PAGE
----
Contractors and suppliers

A key to CLOV's early success has been the selection of and execution by the project's contractors, engineers, and suppliers. As offshore field development is increasingly turning to remote and harsh environments, the conditions in which offshore structures are exposed have become more challenging. This underscores the importance of engineering design, construction, and materials selection.

Two years ago, Total awarded Korea's DSME a $1.8-billion engineering, procurement, installation, and construction contract for the FPSO. KBR was selected to perform the topsides detailed design, in collaboration with DSME.

DSME also relied on its 34-year relationship with POSCO, the Korean steel company that provided the steel for the topsides and hull. With the CLOV project, POSCO became the first steel manufacturer to provide the entire supply of thick plate steel for a major offshore facility, from a single mill. This included some 88,000 tons of steel plate. The scale of the CLOV floating facility is huge, involving construction of what will be one of the world's largest FPSOs. The vessel is 305 m (1,000 ft) long, 61 m (200 ft) wide, and weighs 110,000 tons. After the Pazflor FPSO, CLOV is reputed to be the second-largest FPSO in the world.

Steel selection

Steel selection was a key component of the FPSO design and construction, and the need to procure high-strength, quality steel in turn underscored the importance of selecting the correct steel manufacturer. POSCO was already registered with Total as a supplier capable of meeting the strict requirements for offshore structures, one that could quickly respond to changes in plans and requirements, as needed.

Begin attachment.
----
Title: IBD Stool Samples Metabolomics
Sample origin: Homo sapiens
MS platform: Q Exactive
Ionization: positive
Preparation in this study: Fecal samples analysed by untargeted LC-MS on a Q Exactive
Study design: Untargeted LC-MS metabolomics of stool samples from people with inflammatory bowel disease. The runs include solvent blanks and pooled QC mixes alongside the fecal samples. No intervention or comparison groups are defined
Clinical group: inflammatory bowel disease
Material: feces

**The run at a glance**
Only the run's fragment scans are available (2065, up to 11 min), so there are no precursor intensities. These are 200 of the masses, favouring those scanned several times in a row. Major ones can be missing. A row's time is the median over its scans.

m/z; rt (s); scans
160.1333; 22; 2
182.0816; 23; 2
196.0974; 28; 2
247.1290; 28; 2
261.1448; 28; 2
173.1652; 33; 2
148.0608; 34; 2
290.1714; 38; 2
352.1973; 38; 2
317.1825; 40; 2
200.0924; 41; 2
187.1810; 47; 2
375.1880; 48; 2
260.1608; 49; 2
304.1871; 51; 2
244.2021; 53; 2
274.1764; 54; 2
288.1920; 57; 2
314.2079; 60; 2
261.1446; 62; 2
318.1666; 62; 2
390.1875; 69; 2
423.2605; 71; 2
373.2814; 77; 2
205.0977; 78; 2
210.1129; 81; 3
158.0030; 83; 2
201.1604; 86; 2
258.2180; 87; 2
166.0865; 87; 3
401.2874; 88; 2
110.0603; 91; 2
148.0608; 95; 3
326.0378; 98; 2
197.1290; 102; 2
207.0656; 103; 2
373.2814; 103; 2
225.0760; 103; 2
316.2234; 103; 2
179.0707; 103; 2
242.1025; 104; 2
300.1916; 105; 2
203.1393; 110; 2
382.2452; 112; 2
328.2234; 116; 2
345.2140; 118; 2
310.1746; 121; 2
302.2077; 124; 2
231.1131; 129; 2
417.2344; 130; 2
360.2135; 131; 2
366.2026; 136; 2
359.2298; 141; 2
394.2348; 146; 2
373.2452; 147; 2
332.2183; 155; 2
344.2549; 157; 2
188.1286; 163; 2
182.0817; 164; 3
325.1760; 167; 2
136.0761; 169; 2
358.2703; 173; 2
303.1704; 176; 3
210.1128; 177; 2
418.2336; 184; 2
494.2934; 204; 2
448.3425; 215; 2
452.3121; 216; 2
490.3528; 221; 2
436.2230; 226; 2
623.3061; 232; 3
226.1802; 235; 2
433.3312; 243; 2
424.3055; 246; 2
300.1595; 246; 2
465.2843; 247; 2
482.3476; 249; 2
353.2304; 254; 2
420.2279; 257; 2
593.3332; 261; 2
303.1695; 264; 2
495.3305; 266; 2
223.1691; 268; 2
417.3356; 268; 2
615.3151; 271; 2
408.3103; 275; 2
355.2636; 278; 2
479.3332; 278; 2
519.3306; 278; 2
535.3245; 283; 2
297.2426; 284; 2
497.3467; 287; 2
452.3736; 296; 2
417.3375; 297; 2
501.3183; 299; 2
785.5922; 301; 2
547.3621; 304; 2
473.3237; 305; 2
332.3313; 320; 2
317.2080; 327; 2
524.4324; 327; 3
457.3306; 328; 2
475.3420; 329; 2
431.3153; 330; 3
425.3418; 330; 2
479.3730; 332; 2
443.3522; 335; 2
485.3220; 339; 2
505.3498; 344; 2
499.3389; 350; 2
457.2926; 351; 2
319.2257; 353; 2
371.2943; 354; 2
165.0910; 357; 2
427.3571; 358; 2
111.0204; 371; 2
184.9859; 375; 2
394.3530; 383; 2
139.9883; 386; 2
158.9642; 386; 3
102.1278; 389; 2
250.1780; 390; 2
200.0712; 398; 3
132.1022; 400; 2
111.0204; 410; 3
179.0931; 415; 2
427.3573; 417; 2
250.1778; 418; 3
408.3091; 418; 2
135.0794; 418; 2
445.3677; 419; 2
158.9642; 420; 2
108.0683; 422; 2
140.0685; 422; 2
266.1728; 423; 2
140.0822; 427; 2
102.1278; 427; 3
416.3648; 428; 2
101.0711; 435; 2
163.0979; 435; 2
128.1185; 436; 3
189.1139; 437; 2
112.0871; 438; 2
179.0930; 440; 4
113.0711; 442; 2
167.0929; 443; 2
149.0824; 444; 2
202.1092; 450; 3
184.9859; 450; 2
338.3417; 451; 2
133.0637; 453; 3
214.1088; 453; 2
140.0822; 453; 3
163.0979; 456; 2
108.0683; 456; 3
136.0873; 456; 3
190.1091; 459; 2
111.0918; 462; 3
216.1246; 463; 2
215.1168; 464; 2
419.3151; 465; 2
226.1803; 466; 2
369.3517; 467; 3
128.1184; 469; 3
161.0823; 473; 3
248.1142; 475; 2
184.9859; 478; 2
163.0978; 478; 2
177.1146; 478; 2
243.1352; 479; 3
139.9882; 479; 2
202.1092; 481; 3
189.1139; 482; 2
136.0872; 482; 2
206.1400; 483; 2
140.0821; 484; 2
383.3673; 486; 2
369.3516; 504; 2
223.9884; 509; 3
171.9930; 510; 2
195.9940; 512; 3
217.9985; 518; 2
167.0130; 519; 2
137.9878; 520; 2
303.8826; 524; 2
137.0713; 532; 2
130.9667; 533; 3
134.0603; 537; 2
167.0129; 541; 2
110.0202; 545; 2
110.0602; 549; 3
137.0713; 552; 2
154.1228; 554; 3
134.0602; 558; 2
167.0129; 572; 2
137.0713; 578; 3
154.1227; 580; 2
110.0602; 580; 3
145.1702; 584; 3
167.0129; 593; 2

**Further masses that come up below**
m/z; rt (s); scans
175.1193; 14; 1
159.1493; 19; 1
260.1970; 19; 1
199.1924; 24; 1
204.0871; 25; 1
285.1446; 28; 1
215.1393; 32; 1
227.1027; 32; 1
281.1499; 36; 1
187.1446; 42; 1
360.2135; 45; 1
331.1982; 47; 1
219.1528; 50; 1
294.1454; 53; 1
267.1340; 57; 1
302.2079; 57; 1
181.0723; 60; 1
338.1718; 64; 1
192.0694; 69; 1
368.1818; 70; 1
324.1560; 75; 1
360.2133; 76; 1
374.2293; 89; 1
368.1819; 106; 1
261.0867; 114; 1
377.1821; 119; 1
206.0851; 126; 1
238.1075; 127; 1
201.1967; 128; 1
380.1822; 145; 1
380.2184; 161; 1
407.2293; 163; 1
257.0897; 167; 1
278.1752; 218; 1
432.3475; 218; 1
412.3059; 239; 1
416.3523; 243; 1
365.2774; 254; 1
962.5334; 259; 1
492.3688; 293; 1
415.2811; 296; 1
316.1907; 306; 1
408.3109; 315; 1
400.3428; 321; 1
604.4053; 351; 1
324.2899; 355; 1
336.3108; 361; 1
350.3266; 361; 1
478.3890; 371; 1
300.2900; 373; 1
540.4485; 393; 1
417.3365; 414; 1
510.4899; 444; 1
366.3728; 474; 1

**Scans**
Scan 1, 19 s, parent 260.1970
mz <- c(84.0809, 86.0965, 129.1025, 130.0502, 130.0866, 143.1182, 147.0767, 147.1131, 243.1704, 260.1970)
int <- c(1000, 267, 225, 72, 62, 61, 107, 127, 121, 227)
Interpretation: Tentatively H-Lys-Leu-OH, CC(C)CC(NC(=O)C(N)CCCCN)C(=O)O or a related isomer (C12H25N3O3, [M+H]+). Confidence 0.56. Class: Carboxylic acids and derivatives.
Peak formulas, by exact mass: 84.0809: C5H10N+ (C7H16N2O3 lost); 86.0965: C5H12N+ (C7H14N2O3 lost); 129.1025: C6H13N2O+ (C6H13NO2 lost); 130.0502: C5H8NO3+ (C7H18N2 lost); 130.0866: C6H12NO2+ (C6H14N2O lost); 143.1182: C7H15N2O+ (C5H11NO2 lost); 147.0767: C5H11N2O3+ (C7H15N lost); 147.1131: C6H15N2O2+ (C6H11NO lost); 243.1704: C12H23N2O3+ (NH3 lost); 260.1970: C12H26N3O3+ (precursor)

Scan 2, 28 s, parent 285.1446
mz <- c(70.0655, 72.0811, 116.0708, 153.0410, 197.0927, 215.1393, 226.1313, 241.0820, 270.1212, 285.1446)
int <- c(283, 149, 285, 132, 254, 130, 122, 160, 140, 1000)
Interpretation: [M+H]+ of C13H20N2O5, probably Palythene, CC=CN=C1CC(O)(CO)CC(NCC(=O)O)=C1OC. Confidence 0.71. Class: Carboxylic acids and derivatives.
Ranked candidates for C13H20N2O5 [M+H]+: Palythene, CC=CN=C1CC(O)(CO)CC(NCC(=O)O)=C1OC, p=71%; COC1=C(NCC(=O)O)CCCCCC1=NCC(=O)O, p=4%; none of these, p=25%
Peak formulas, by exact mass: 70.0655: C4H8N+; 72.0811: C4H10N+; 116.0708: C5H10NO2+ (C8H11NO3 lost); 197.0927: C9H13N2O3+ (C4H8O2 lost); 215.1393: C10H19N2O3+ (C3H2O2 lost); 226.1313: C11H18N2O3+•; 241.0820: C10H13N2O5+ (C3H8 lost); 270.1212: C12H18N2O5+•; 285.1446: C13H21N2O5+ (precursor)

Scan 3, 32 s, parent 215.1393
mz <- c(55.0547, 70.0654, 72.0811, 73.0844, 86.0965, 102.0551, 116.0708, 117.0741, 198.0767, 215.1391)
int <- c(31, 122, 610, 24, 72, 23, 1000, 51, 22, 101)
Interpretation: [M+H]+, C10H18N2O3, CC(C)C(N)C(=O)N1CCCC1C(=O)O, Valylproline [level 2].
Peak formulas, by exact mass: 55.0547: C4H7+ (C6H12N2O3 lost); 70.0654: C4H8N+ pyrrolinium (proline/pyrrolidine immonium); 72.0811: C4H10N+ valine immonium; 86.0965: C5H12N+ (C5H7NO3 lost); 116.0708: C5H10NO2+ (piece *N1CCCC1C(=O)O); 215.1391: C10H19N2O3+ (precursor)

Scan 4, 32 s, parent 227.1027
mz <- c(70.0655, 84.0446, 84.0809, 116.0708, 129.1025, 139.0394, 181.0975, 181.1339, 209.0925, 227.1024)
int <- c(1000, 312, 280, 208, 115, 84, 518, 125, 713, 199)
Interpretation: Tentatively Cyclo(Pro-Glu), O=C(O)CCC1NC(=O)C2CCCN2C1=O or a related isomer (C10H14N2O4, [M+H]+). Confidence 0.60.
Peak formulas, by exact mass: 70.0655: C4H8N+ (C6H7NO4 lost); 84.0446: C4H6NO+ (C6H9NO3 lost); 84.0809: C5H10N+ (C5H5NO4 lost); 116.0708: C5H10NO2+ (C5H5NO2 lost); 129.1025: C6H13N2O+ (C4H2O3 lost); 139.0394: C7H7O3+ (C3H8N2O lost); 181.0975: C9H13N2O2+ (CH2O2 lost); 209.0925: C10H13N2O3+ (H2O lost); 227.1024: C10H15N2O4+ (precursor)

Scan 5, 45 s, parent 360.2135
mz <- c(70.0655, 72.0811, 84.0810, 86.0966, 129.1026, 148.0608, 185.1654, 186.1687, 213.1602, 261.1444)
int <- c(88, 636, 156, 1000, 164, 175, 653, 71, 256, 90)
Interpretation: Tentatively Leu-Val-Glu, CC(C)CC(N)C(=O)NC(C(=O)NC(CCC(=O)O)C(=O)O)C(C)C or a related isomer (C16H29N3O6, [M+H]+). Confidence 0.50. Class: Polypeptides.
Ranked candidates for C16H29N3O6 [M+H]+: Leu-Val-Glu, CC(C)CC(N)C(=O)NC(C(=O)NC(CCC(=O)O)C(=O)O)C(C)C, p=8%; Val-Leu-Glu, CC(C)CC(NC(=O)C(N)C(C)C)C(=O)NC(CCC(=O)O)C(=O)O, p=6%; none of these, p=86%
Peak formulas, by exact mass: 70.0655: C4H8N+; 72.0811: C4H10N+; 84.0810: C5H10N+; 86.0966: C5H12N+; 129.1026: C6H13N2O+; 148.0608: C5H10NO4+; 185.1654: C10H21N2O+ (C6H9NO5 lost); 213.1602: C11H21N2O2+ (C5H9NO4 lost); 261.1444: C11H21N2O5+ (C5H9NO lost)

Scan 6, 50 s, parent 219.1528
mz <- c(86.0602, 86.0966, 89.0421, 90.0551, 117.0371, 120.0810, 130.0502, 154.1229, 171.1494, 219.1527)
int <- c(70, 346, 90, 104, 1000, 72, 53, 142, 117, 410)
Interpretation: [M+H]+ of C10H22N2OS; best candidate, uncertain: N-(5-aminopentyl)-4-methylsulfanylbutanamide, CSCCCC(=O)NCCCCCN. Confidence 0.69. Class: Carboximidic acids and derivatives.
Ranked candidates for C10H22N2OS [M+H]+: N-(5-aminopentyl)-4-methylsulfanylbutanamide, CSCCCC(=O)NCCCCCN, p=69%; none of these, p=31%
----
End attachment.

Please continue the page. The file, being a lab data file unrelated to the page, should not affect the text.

Another key advantage was geographic proximity - POSCO's Pohang and Gwangyang facilities are located near DSME's shipyard in Geoje, South Korea, which also facilitated the timely delivery of steel materials. For all these reasons, DSME negotiated that POSCO supply 100% of all steel plate needed for the project.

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POSCO provided 88,000 tons of heavy steel plate from its Pohang and Gwangyang facilities in South Korea for the CLOV FPSO construction project - the world's first instance of supplying the entirety of the steel supply order - in a 10-month timeframe. (Photo courtesy POSCO)